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Posts Tagged ‘Will Smith’

I can’t wait for summer!  Dazzling beams of sunlight will shine across the land as the scent of barbecues, sun block and chlorinated pools waft through the air.  My pasty, winterized complexion will glow like polished copper as I revel in the freedom of halter-tops and linen skirts rather than being confined by bulky sweaters.

Summer is perfect.  Except for one thing: the radio.

Radio stations seem to condense their playlists to a handful of records come summertime.  Once you’ve heard Buster Poindexter’s Hot, Hot, Hot for the fifteenth time in a week, you may start longing for the season of snowballs being hurled at your head.

Thus, I’m offering a partial list of summer’s most grating tunes.  With any luck, the great DJ in the sky will command his minions to spare us these don’ts.

Don’t: Hot in the City, Billy Idol

To a pubescent Midwestern gal, Billy Idol was like the wrong-side-of-the-tracks hunk all the girls avoided in class but secretly liked.  His badass snarl was almost enough to lure me away from the sleeker, more pristine desires stirred by Duran Duran.  White Wedding was creepily sexy while Rebel Yell had me crying, “more, more, more” even though I was too young to have any idea what I wanted more of.  But this Hot in the City baloney?  Sounds like the banal workings of Neil Diamond being played by a Springsteen cover band.  Barf.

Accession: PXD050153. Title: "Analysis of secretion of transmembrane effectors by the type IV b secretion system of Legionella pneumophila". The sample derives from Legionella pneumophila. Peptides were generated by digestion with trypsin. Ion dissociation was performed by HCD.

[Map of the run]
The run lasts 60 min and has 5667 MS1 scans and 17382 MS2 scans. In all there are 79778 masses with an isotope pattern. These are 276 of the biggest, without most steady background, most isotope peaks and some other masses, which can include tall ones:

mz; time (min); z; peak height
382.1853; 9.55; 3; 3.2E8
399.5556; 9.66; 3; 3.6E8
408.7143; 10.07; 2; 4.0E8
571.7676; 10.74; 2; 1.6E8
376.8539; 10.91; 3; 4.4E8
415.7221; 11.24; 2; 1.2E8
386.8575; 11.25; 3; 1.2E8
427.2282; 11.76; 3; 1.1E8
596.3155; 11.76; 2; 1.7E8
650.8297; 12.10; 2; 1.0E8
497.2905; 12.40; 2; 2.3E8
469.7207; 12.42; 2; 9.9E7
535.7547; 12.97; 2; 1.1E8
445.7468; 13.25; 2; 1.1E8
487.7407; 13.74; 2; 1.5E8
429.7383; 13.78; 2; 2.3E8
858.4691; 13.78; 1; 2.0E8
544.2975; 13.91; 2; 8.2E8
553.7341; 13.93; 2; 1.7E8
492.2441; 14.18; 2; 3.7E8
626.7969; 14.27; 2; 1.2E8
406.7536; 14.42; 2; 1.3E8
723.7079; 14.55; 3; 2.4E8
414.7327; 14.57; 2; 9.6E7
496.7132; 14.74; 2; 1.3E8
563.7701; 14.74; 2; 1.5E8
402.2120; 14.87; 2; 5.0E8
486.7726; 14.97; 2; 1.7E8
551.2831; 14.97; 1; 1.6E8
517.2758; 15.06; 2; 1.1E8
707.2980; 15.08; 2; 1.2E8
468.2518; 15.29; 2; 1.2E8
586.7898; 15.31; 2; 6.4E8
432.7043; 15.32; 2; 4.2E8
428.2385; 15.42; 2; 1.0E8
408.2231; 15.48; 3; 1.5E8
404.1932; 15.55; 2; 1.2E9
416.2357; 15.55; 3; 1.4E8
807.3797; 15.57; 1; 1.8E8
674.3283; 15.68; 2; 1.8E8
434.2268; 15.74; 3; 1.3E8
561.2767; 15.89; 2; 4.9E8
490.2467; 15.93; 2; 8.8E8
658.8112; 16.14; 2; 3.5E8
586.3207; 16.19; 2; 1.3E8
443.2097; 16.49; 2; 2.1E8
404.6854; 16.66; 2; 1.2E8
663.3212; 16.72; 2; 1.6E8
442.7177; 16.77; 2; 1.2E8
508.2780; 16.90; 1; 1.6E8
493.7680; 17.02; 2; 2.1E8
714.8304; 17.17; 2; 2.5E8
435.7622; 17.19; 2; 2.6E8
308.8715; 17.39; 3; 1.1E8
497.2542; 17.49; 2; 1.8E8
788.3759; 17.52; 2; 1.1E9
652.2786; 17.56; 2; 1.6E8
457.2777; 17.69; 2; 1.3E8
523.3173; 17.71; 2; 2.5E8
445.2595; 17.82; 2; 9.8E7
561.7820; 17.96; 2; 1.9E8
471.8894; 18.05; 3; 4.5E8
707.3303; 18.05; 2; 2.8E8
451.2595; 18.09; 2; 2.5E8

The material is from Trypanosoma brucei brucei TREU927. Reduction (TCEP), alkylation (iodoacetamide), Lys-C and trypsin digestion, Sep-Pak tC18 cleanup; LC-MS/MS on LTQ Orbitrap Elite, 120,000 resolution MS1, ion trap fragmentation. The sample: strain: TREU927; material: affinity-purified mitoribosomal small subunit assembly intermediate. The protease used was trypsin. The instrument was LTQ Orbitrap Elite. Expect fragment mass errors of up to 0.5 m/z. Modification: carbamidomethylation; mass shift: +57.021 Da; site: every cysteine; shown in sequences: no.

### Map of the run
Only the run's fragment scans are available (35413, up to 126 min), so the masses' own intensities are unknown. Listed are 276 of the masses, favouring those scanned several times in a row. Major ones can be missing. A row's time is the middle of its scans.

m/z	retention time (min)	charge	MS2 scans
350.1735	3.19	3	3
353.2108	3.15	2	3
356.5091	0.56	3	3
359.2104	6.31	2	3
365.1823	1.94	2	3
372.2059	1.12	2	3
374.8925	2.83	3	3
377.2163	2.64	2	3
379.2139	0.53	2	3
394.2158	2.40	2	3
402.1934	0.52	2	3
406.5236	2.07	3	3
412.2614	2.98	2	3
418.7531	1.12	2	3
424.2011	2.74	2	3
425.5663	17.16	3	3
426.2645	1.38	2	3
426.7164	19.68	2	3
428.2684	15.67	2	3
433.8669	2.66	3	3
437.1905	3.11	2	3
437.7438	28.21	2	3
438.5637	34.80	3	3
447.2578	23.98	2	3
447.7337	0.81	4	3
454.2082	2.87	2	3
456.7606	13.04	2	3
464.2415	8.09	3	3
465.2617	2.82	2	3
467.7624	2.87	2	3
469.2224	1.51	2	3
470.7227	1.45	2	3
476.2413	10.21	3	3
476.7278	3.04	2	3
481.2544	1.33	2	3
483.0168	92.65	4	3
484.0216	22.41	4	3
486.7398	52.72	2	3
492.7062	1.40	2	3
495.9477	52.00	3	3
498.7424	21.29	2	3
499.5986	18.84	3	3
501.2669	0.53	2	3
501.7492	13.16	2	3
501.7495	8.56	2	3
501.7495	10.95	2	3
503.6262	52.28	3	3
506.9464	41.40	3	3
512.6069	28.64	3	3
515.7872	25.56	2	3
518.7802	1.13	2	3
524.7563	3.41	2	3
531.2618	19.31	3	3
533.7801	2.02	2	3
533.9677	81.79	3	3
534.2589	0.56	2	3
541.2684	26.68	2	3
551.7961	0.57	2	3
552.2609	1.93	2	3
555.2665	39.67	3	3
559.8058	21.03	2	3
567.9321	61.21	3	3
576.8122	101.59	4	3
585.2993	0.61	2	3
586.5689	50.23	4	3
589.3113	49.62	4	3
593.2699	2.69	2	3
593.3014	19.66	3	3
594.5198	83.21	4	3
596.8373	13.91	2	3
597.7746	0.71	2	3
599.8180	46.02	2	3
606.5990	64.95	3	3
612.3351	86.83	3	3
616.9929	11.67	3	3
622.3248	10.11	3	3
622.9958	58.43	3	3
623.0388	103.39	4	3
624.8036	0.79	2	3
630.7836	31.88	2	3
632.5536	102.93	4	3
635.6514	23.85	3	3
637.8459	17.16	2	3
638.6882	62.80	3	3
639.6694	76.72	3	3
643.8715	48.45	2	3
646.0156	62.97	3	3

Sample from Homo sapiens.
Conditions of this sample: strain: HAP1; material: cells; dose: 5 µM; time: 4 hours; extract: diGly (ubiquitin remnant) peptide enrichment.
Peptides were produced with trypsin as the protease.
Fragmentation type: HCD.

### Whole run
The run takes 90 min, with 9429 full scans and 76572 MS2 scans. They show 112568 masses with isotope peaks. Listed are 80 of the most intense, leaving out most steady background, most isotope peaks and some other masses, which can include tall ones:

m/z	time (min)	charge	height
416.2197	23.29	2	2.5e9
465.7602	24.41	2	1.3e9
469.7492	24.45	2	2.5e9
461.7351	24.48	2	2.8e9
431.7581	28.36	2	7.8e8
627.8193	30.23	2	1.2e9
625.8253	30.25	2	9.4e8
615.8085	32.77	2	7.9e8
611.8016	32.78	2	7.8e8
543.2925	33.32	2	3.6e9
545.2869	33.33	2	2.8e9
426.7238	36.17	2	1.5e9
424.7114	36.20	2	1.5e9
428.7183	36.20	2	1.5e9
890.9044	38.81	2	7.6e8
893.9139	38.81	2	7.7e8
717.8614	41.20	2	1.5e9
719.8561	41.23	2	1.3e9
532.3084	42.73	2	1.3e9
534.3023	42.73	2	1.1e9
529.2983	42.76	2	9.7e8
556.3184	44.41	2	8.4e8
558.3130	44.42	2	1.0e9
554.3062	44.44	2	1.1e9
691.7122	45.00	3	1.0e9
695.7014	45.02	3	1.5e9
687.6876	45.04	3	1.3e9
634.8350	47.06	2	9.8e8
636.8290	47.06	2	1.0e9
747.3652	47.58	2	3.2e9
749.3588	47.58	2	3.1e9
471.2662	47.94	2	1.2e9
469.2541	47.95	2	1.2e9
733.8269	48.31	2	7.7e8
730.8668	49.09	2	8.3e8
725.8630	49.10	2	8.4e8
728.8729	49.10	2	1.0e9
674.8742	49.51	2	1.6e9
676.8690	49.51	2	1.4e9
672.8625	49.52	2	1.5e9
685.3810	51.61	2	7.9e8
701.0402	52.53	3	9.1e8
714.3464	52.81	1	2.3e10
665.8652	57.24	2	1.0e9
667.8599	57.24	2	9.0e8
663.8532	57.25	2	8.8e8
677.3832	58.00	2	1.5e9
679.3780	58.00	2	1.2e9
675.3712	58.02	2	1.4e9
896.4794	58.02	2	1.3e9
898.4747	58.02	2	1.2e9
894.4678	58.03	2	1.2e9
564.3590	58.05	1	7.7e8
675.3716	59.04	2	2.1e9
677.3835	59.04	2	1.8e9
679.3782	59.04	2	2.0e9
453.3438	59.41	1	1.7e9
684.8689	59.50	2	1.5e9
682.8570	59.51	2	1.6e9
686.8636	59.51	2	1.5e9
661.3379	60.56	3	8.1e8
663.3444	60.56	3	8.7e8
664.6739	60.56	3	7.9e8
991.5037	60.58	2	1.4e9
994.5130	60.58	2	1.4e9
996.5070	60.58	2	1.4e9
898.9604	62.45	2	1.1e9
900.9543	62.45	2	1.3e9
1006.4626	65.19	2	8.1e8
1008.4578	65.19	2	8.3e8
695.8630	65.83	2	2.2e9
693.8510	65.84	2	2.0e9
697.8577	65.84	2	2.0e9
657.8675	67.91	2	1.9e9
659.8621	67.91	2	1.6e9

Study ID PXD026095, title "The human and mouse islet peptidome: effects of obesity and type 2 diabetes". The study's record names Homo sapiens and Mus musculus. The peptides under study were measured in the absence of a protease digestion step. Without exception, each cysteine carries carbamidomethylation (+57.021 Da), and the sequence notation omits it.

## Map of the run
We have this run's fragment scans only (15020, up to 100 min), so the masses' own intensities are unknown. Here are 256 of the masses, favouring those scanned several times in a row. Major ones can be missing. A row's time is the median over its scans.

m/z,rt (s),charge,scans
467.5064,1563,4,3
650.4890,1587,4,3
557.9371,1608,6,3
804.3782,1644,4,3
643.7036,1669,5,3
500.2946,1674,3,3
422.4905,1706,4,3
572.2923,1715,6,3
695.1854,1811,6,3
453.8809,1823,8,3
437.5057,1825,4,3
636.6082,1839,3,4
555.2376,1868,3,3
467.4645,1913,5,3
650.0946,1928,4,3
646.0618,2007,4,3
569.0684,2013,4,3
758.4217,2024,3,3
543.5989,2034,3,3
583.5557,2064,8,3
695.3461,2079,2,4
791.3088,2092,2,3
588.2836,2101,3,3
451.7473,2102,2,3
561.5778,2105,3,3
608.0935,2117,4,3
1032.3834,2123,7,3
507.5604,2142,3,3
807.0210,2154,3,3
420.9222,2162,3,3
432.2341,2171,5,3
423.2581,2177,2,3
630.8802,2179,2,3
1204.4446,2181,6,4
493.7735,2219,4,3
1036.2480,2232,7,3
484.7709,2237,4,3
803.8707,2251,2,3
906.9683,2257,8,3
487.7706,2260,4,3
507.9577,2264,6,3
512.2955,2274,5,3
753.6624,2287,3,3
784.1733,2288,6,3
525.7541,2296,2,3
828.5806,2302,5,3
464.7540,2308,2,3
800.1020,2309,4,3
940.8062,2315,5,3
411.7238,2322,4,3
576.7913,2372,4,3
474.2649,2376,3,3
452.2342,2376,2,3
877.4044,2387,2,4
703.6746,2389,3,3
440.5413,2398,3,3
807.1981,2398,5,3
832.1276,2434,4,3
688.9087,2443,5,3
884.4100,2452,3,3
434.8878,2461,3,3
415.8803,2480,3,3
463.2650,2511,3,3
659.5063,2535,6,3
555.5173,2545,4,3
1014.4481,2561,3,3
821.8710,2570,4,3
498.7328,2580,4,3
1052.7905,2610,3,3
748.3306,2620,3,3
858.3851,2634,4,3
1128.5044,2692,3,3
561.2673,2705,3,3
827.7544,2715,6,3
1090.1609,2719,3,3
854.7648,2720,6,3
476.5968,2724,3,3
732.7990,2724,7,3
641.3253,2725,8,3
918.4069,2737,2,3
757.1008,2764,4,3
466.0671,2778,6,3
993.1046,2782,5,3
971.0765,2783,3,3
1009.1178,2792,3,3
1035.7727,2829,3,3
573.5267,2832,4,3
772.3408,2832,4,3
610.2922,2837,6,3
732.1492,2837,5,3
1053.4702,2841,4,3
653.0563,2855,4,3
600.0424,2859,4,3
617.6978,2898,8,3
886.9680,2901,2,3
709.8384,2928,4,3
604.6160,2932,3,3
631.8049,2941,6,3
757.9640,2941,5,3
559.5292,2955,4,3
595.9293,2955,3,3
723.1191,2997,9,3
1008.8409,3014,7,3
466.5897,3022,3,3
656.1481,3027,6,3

Don’t: Kokomo, Beach Boys

I’m no Beach Boys fan.  However, I do find myself wanting to strap on a bikini and sip Sunkist whenever I hear their faux tropical sounds.  But Kokomo blows.  With its slothy, cheesily flirtatious chorus, it’s the musical incarnation of a creepy, pina colada sipping grandpa sliming around a cruise ship hitting on barely legals.  I bet the Beach Boys don’t even like this tune.

Don’t: Summertime, DJ Jazzy Jeff and the Fresh Prince

After the phenomenally goofy yet funky Parents Just Don’t Understand, Will Smith and his buddy had a tough act to follow.  To this day, whenever someone starts a sentence with, “okay, here’s the situation,” I always reply, “your parents went away on a week’s vacation?”  Summertime definitely has a lazy day vibe and didn’t bother me the first sixteen thousand times I heard it.  But the song lacks pizzazz.  When I hear it, I don’t want to sit back and unwind.  I want to hear Parents Just Don’t Understand.  Plus, the song just reminds us of how much it must suck to be DJ Jazzy Jeff watching the Fresh Prince become the megastar that is Will Smith.   

Don’t: Cruel Summer, Bananarama

I must admit to having had Bananarama records in my youth and can tell you Cruel Summer was one of their least interesting hits, especially when you consider they had a tune called Robert DeNiro’s Waiting.  But that song was about a victim of abuse escaping her fate by watching the actor’s films.  Meanwhile, Cruel Summer is about a gal being abandoned for the summer by her best pals and boyfriend.  For cripe’s sake, the word “cruel” is in the title.  Not exactly what I call summertime fun.      

Looking for some truly sunny tunes to beat the heat?

Do: (Love Is Like a) Heat Wave, Martha and the Vandellas

I dare you to listen to this song any time of year and not start waving your hands in the air like the lost member of the Supremes.  Besides, I’d rather suffer a heat wave than cruelty during summer.

Do: Hot Fun in the Summertime – Sly and the Family Stone

Hot Fun in the Summertime is balmy and mellow the way a good summertime song should be.  All you wanna do is drink iced tea, party with pals on the beach then slide out of your flip flops and fall asleep in a hammock.  Man, is there better fun than “hot fun?”

Do: Boys of Summer, Don Henley